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Research Letters |

Central Corneal Thickness and Optic Disc Hemorrhages: The Beijing Eye Study FREE

Liang Xu, MD; Haitao Zhang, MD; Ya Xing Wang, MD; Jost B. Jonas, MD
Arch Ophthalmol. 2008;126(3):435-436. doi:10.1001/archopht.126.3.435.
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Central corneal thickness (CCT) has been described to be a predictor for the development of primary open-angle glaucoma and the progression of glaucomatous visual field defects in the Ocular Hypertension Treatment Study1 and other investigations.2,3 Correspondingly, a previous investigation by Herndon and colleagues3 found that CCT was the most consistent predictor of the degree of glaucomatous damage in their hospital-based cross-sectional study. However, CCT also influences applanation tonometry, so it has remained unclear whether the reported findings are due to the dependence of intraocular pressure measurements on CCT and a corresponding selection artifact of patients or whether a thin cornea may predispose the eye to a higher glaucoma susceptibility. Since optic disc hemorrhages can indicate progression of glaucomatous optic neuropathy and because most of the previous investigations were hospital-based studies with a possible referral bias, it was the purpose of our population-based study to assess whether CCT influences the development of disc hemorrhages.

The Beijing Eye Study is a population-based cohort study in northern China.4 The medical ethics committee of the Beijing Tongren Hospital approved the study protocol and all of the participants gave informed consent according to the Declaration of Helsinki. Of 5324 individuals aged 40 years or older residing in the study area, 4439 individuals (2505 women) participated in the eye examination (response rate, 83.4%) in the year 2001 as described in detail previously.4 In 2006, the same population was invited for a reexamination, with 3251 subjects participating (response rate, 73.3%). All of the participants underwent a standardized ophthalmic examination including CCT measurement by slitlamp optical coherence tomography. Only 1 randomly selected eye was taken for statistical analysis. Glaucoma was defined by the appearance of the optic nerve head as described recently (Table).4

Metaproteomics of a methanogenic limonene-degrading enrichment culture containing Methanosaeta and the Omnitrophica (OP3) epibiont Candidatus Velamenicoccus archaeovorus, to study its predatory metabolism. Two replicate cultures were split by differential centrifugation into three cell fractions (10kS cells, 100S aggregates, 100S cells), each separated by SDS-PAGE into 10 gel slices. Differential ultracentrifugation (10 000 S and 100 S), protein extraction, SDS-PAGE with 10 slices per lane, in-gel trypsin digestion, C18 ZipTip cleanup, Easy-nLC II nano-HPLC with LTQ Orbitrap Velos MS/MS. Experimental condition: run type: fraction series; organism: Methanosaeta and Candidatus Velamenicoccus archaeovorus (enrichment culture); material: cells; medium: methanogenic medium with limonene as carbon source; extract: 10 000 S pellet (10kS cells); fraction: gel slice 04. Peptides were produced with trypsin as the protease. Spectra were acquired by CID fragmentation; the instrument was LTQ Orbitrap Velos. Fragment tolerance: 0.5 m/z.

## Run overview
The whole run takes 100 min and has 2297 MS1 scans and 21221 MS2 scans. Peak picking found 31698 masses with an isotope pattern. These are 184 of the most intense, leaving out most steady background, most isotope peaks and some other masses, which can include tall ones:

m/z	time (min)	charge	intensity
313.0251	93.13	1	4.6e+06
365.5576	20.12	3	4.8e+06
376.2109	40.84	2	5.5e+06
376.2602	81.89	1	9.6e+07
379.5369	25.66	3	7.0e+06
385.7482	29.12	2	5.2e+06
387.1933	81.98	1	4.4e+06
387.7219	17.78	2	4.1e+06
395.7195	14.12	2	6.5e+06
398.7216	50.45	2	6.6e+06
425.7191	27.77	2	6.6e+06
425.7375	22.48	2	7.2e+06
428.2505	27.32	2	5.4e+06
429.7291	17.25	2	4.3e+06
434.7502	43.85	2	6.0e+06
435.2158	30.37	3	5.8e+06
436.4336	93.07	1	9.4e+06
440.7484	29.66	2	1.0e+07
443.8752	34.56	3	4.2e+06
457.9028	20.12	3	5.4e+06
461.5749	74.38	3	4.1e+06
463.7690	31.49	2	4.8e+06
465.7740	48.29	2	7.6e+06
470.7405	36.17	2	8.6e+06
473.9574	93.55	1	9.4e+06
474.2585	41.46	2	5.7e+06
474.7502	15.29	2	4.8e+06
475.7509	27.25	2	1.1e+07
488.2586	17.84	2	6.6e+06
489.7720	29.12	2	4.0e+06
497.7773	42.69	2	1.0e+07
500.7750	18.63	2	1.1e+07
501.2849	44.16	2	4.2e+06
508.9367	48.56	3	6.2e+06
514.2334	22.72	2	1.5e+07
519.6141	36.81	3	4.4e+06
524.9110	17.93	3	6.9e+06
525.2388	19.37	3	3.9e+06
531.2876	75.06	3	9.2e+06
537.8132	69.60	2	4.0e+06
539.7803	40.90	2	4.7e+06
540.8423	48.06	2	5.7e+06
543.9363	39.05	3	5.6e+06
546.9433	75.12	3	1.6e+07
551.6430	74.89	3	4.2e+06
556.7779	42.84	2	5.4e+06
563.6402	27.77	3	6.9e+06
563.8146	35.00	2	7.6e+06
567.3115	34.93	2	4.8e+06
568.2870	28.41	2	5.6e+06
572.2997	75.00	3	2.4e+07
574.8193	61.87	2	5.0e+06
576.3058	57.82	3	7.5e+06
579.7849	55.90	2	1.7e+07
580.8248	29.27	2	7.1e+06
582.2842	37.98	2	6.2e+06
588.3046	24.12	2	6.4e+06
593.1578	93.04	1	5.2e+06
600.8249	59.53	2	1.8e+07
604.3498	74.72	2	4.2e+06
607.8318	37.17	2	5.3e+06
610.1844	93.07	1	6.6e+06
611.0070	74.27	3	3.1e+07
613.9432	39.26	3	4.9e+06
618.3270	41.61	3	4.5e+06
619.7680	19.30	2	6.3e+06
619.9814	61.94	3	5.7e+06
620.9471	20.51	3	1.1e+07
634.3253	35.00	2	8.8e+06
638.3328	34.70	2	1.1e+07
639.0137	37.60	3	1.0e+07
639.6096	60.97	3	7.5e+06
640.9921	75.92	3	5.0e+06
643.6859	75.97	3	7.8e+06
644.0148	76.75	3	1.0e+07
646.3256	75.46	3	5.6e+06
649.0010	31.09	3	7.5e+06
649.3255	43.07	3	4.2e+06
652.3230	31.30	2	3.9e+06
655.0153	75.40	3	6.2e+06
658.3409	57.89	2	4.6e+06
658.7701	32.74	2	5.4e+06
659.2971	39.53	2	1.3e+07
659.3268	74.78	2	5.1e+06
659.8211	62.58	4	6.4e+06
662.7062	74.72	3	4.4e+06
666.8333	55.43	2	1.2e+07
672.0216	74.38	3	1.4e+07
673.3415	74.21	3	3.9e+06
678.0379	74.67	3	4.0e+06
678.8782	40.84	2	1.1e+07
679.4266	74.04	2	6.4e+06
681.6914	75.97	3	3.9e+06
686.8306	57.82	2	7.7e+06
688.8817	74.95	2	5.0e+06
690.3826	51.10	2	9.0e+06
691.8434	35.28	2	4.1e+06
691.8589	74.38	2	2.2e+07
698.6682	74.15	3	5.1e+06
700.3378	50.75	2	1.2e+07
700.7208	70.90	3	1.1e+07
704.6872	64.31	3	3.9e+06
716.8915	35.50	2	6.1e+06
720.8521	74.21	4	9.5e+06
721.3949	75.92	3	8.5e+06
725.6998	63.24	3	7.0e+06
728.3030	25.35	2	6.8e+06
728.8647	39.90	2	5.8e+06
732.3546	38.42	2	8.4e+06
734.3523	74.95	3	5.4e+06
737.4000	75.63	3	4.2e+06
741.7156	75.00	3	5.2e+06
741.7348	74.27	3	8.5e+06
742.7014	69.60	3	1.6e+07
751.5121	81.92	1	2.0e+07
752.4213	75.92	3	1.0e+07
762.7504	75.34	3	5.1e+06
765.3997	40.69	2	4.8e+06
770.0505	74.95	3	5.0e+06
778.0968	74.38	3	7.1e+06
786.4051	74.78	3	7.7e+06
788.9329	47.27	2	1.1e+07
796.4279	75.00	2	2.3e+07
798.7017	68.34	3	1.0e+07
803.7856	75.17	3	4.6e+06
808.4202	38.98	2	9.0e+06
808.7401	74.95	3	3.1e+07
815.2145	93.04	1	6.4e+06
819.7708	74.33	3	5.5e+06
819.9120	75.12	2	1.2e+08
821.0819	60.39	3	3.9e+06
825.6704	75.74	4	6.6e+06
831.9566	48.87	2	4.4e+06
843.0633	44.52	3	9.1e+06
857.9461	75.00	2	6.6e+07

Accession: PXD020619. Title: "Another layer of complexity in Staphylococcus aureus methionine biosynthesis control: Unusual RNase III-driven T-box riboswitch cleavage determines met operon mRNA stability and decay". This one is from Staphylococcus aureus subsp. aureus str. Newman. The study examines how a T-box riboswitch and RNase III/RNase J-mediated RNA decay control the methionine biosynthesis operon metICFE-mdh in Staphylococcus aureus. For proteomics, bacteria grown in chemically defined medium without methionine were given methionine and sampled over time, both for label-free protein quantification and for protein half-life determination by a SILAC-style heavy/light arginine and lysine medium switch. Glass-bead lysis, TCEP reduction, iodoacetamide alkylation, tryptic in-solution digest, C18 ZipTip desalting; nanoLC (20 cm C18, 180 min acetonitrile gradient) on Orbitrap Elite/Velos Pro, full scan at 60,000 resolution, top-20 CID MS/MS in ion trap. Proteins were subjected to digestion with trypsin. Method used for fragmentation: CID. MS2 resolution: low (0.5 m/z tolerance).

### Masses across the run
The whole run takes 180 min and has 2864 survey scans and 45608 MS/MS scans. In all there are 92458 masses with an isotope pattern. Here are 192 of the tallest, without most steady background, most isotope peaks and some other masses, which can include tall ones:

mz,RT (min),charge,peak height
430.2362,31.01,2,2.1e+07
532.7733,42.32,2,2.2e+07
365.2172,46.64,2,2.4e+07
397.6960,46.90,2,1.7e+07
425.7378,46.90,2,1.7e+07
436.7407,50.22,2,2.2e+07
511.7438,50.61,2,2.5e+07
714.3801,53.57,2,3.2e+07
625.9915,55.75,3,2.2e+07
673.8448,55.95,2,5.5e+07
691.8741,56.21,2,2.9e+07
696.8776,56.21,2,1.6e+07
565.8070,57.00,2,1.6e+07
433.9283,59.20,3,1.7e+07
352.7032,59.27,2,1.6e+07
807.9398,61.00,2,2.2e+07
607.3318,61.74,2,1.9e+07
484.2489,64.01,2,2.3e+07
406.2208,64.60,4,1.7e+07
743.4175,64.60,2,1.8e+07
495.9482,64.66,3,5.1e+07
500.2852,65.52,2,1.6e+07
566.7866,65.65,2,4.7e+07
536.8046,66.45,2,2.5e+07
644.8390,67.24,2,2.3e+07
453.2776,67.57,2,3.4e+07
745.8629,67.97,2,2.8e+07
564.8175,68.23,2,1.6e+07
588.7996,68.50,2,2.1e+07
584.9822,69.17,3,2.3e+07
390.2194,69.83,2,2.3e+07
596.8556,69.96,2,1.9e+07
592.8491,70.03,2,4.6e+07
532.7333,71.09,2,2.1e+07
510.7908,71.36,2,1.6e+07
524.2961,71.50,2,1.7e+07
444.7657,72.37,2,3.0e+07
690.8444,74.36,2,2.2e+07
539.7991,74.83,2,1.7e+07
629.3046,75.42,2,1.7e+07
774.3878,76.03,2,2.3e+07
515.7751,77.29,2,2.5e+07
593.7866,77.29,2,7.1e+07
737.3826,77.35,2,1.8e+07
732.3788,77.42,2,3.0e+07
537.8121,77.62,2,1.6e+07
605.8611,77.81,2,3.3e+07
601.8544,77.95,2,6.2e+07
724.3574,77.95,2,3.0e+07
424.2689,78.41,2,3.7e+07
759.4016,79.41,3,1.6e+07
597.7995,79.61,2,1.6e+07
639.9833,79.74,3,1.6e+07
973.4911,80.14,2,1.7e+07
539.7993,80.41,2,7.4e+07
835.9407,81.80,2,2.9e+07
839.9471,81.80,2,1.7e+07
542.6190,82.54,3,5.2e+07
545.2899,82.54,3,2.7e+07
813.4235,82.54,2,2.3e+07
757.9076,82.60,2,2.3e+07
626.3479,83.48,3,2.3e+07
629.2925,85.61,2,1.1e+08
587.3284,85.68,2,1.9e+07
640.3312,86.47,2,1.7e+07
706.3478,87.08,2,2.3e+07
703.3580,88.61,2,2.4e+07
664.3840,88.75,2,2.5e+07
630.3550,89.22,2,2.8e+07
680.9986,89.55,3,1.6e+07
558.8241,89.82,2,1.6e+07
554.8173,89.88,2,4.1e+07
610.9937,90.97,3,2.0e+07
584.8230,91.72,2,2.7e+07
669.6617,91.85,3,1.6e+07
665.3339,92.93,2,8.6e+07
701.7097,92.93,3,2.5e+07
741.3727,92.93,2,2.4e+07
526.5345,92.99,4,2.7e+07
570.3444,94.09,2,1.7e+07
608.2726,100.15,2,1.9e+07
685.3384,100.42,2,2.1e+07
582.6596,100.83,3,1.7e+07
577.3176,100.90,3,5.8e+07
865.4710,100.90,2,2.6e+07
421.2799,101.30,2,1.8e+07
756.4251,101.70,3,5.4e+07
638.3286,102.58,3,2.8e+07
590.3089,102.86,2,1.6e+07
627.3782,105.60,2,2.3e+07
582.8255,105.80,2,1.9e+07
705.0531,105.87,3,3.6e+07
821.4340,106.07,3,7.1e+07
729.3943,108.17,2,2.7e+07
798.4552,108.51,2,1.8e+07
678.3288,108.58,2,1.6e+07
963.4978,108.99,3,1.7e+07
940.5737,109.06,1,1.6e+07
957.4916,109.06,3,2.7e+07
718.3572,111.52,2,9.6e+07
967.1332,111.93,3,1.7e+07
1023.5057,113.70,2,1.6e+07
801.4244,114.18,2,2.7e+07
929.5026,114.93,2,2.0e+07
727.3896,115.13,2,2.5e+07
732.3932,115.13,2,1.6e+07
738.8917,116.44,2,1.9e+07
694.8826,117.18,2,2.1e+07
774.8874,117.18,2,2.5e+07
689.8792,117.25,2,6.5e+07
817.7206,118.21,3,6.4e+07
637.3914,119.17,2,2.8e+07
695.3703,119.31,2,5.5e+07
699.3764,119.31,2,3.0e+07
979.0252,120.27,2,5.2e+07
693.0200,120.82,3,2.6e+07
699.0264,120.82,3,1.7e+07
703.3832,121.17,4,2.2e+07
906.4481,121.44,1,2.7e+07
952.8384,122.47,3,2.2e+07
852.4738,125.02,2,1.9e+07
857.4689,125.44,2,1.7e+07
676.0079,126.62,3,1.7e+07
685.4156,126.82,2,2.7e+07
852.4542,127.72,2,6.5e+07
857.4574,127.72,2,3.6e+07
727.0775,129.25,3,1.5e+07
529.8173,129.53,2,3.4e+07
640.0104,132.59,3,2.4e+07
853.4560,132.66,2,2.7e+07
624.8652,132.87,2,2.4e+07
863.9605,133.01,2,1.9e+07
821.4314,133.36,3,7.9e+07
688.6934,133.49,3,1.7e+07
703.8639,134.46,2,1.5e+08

Table Graphic Jump LocationTable. Criteria for the Definition of Glaucoma in the Beijing Eye Studya

Of the 3251 subjects, CCT measurements were available for 3100 subjects (95.4%); 32 of them (1.0%) showed an optic disc hemorrhage. The CCT was slightly greater in the hemorrhagic group (mean [SD] CCT, 569 .5 [33.8] μm) than in the nonhemorrhagic group (mean [SD] CCT, 556 .0 [33.0] μm) (P = .03; after application of the Bonferroni method to correct for performing multiple statistical analyses, P = .06) (Figure). Including glaucomatous eyes (n = 77) only, the CCT did not vary significantly between the hemorrhagic group (n = 5 eyes [6%]; mean [SD] CCT, 571.8[36.1] μm) and the nonhemorrhagic group (n = 72 eyes [94%]; mean [SD] CCT, 549.3 [31.4] μm) (P = .24), with the hemorrhagic group having slightly thicker corneas than the nonhemorrhagic group.

Place holder to copy figure label and caption
Figure.

Box plots showing the distribution of central corneal thickness in subjects with and without optic disc hemorrhages in the Beijing Eye Study. Open circles indicate outliers. The box contains 50% of the data; the line in the box represents the median.

Graphic Jump Location